And is it nothing to have been the early and steadfast friends of regenerated Greece? to have taught many of her fairest and most influential daughters all that appertains to woman's mission—the life and purity of the gospel—its hopes and richest consolations—with the ability to impart to the rising generation that knowledge that maketh wise unto salvation?

And those ancient churches, so long and cruelly oppressed— burning, but not consumed in the wilderness of infidelity—still retaining the truth, and the ordinances, and the holy scriptures—O, could we rekindle the fire on their altar—could we impart life to their worship and energy to their preaching—could they be rescued from the thraldom of vain and superstitious rites, and learn to place a proper value upon the precious truths of the gospel, how would we rejoice and be glad! How great [7/8] would be our privilege to restore the unity of the Spirit in the bond of peace!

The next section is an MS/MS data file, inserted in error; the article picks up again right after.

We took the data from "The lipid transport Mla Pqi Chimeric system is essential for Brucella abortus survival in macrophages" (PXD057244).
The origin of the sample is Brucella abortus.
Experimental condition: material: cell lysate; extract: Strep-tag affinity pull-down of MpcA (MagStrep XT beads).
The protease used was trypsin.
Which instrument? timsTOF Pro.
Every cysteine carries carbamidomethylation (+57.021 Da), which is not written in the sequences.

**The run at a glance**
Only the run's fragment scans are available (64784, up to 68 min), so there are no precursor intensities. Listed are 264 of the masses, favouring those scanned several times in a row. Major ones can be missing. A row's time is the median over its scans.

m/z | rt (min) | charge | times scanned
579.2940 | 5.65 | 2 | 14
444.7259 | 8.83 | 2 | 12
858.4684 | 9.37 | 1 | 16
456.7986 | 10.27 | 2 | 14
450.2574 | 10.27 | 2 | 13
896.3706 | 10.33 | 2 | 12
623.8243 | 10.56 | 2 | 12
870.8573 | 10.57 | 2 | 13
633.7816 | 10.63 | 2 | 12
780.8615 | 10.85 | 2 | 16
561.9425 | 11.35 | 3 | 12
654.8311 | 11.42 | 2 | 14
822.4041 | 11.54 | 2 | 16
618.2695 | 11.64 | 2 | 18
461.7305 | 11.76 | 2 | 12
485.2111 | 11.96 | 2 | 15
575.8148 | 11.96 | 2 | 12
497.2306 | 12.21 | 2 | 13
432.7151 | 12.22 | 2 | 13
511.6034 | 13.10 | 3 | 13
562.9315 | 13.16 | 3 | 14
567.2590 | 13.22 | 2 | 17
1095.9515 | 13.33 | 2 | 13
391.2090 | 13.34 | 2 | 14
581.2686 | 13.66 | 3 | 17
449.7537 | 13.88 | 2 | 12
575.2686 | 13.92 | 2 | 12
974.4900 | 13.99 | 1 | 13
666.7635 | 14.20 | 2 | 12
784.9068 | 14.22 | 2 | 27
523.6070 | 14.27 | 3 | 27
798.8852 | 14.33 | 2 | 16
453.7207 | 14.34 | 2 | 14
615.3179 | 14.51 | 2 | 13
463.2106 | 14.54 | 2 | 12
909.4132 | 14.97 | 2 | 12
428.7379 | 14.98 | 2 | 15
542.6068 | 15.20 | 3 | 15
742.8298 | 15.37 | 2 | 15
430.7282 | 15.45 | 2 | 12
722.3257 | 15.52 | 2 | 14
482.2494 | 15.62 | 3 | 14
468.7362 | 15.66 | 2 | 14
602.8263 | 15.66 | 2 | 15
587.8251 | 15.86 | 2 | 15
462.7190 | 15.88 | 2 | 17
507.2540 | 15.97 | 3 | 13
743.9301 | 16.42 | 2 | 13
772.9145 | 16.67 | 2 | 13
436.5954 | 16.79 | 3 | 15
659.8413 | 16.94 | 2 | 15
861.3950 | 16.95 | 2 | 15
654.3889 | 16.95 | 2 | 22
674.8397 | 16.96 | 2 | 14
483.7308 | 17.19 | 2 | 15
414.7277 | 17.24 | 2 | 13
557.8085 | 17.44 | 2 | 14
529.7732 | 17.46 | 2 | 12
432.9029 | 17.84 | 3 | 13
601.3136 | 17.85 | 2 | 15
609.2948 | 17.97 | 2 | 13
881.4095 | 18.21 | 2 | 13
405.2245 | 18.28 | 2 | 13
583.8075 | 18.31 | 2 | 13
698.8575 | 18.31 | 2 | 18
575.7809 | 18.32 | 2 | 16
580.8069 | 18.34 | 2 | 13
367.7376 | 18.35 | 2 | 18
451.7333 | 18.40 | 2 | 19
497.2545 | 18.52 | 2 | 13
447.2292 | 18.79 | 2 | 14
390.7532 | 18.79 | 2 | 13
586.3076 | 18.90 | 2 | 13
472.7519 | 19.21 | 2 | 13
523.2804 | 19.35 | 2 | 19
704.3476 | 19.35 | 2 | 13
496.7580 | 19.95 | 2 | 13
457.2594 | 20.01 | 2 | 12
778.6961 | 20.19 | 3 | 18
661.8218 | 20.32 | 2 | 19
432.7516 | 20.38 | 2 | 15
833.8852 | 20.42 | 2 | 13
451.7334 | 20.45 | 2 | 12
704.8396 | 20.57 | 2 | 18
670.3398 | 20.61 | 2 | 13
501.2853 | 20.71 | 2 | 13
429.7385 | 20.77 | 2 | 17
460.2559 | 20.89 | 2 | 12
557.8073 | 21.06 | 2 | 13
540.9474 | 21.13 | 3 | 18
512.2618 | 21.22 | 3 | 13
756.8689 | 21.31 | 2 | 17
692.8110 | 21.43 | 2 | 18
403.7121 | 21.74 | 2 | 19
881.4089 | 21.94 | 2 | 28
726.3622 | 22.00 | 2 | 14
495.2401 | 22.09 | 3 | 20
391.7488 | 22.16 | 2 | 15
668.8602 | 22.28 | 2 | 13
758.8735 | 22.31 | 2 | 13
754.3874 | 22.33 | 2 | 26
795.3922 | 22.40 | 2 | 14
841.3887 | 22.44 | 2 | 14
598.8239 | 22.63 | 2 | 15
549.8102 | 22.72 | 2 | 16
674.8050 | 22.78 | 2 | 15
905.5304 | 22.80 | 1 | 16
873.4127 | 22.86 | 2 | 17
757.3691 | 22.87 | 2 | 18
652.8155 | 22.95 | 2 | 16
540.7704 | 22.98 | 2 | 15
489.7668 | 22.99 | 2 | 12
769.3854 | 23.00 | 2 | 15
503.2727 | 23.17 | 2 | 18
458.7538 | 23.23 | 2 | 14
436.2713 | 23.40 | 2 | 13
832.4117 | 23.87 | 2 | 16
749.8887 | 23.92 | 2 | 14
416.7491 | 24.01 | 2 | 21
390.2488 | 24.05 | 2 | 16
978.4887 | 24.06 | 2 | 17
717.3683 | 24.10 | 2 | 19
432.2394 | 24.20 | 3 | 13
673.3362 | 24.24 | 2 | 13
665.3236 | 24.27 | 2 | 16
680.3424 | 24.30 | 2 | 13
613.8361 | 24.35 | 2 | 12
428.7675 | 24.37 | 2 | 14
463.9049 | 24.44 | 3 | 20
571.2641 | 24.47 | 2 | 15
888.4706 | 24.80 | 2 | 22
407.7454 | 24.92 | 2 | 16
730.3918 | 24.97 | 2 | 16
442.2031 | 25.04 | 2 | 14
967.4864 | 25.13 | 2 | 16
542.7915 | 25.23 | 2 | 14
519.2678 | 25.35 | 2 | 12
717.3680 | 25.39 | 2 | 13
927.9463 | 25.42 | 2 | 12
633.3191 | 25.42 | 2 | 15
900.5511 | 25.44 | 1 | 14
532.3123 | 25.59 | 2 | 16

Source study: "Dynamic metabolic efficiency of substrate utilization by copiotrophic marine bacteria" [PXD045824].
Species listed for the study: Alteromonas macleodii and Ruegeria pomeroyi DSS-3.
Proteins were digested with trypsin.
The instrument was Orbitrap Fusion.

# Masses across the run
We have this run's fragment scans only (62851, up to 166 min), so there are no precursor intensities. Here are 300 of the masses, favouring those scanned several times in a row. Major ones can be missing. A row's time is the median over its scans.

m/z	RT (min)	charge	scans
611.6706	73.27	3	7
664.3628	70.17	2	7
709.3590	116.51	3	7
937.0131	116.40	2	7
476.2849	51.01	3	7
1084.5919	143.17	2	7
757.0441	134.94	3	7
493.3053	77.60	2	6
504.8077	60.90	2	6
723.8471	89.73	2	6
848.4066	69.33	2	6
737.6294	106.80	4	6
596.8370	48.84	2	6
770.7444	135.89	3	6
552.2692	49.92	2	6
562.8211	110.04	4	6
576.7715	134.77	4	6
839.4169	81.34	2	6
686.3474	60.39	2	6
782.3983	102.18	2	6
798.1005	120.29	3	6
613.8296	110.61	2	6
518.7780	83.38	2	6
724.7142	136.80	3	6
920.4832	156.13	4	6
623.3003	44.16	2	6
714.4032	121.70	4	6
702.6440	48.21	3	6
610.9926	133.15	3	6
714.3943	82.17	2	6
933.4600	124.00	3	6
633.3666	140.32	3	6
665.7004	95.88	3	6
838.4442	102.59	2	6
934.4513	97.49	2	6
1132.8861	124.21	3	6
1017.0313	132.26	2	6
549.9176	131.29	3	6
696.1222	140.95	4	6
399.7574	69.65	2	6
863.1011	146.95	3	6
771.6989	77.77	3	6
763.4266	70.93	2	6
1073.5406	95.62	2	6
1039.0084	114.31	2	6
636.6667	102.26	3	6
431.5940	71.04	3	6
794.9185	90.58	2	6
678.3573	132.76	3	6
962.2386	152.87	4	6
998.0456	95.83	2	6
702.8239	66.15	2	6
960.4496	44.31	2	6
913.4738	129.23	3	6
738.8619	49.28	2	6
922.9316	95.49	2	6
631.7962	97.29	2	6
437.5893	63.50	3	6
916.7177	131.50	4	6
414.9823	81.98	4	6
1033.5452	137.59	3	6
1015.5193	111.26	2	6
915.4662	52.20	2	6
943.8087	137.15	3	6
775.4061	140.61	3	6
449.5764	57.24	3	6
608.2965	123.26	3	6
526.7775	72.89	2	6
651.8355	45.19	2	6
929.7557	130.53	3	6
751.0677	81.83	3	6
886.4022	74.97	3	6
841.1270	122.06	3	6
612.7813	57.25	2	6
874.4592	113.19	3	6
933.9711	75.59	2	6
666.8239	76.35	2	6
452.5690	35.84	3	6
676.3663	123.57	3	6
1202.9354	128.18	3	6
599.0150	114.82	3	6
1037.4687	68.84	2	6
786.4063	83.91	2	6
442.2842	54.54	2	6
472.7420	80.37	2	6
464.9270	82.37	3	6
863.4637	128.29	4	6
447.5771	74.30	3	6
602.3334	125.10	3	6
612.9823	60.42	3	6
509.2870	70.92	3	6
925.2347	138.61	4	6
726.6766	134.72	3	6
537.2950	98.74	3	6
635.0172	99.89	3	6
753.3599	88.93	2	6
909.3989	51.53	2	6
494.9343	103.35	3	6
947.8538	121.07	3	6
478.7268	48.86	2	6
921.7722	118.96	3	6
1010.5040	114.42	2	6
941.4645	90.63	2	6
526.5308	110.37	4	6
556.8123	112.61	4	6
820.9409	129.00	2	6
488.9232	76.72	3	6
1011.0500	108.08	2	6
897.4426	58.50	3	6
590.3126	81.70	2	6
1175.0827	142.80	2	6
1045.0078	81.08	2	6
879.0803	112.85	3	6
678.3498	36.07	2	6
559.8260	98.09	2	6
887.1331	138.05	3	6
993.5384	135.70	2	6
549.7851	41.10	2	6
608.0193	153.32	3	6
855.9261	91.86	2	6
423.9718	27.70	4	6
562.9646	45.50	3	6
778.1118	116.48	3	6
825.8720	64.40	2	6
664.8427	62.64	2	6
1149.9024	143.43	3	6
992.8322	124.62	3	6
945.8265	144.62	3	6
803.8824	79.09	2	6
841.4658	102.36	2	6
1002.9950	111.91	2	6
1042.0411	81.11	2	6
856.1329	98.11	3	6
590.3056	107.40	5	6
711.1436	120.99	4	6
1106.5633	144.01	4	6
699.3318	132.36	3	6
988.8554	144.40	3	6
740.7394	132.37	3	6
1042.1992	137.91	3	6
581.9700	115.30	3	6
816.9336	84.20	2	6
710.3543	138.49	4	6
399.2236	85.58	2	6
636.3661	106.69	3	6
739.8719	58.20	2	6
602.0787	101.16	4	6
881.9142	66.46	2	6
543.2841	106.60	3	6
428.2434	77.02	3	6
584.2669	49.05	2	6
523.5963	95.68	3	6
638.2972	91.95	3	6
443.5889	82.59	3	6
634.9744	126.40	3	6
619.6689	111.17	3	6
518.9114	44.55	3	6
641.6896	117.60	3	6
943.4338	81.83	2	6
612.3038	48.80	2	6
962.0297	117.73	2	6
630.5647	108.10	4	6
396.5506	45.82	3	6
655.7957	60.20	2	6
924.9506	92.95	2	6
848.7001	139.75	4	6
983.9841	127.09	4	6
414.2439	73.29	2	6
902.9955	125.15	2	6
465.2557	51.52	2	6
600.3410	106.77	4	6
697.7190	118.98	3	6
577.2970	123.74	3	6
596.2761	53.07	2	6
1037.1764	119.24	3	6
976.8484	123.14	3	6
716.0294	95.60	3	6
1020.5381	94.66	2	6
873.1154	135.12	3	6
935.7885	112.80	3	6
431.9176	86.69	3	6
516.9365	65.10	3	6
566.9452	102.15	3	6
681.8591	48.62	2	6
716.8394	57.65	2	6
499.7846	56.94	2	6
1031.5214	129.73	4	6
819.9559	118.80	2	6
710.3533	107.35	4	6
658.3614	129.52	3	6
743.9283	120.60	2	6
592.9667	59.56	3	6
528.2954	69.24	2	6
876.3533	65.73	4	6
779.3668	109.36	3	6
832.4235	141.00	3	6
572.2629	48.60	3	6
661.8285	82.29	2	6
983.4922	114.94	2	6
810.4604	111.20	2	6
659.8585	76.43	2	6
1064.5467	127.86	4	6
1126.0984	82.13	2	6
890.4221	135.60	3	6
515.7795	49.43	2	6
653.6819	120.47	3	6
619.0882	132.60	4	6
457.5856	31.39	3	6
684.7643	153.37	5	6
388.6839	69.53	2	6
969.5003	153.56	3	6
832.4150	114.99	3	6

The field of Texas, like that of our own valley of the Mississippi, is ripe for the harvest, and is only waiting—waiting did I say? it is almost dead for the want of reapers.

With respect to the western portion of our own country—the mighty West—the seat of future empires—from whence the arts and sciences—and if we are faithful to our trust—the elevating and holy doctrines of Christianity in all their vital influence, are to extend far and wide, through Mexico and the almost boundless plains of South America to Cape Horn and the isles of the Pacific—even in the West, amidst the wildest speculations, the most intense excitement, and the all-absorbing desire to be rich—even there the Church has been planted—and in many a village is to be found a band of faithful worshippers. The reports of the clergy from every part of that immense missionary district are encouraging. And could there be a combined effort among them—could they be relieved from the sad and chilling influences of poverty—were they fully sustained, and their numbers increased—the result would be most gratifying. But even now—amidst their many and untold trials, their difficulties and their discouragements—the hearts of our western laborers are often filled with joy—and they are compelled to exclaim, What has God wrought!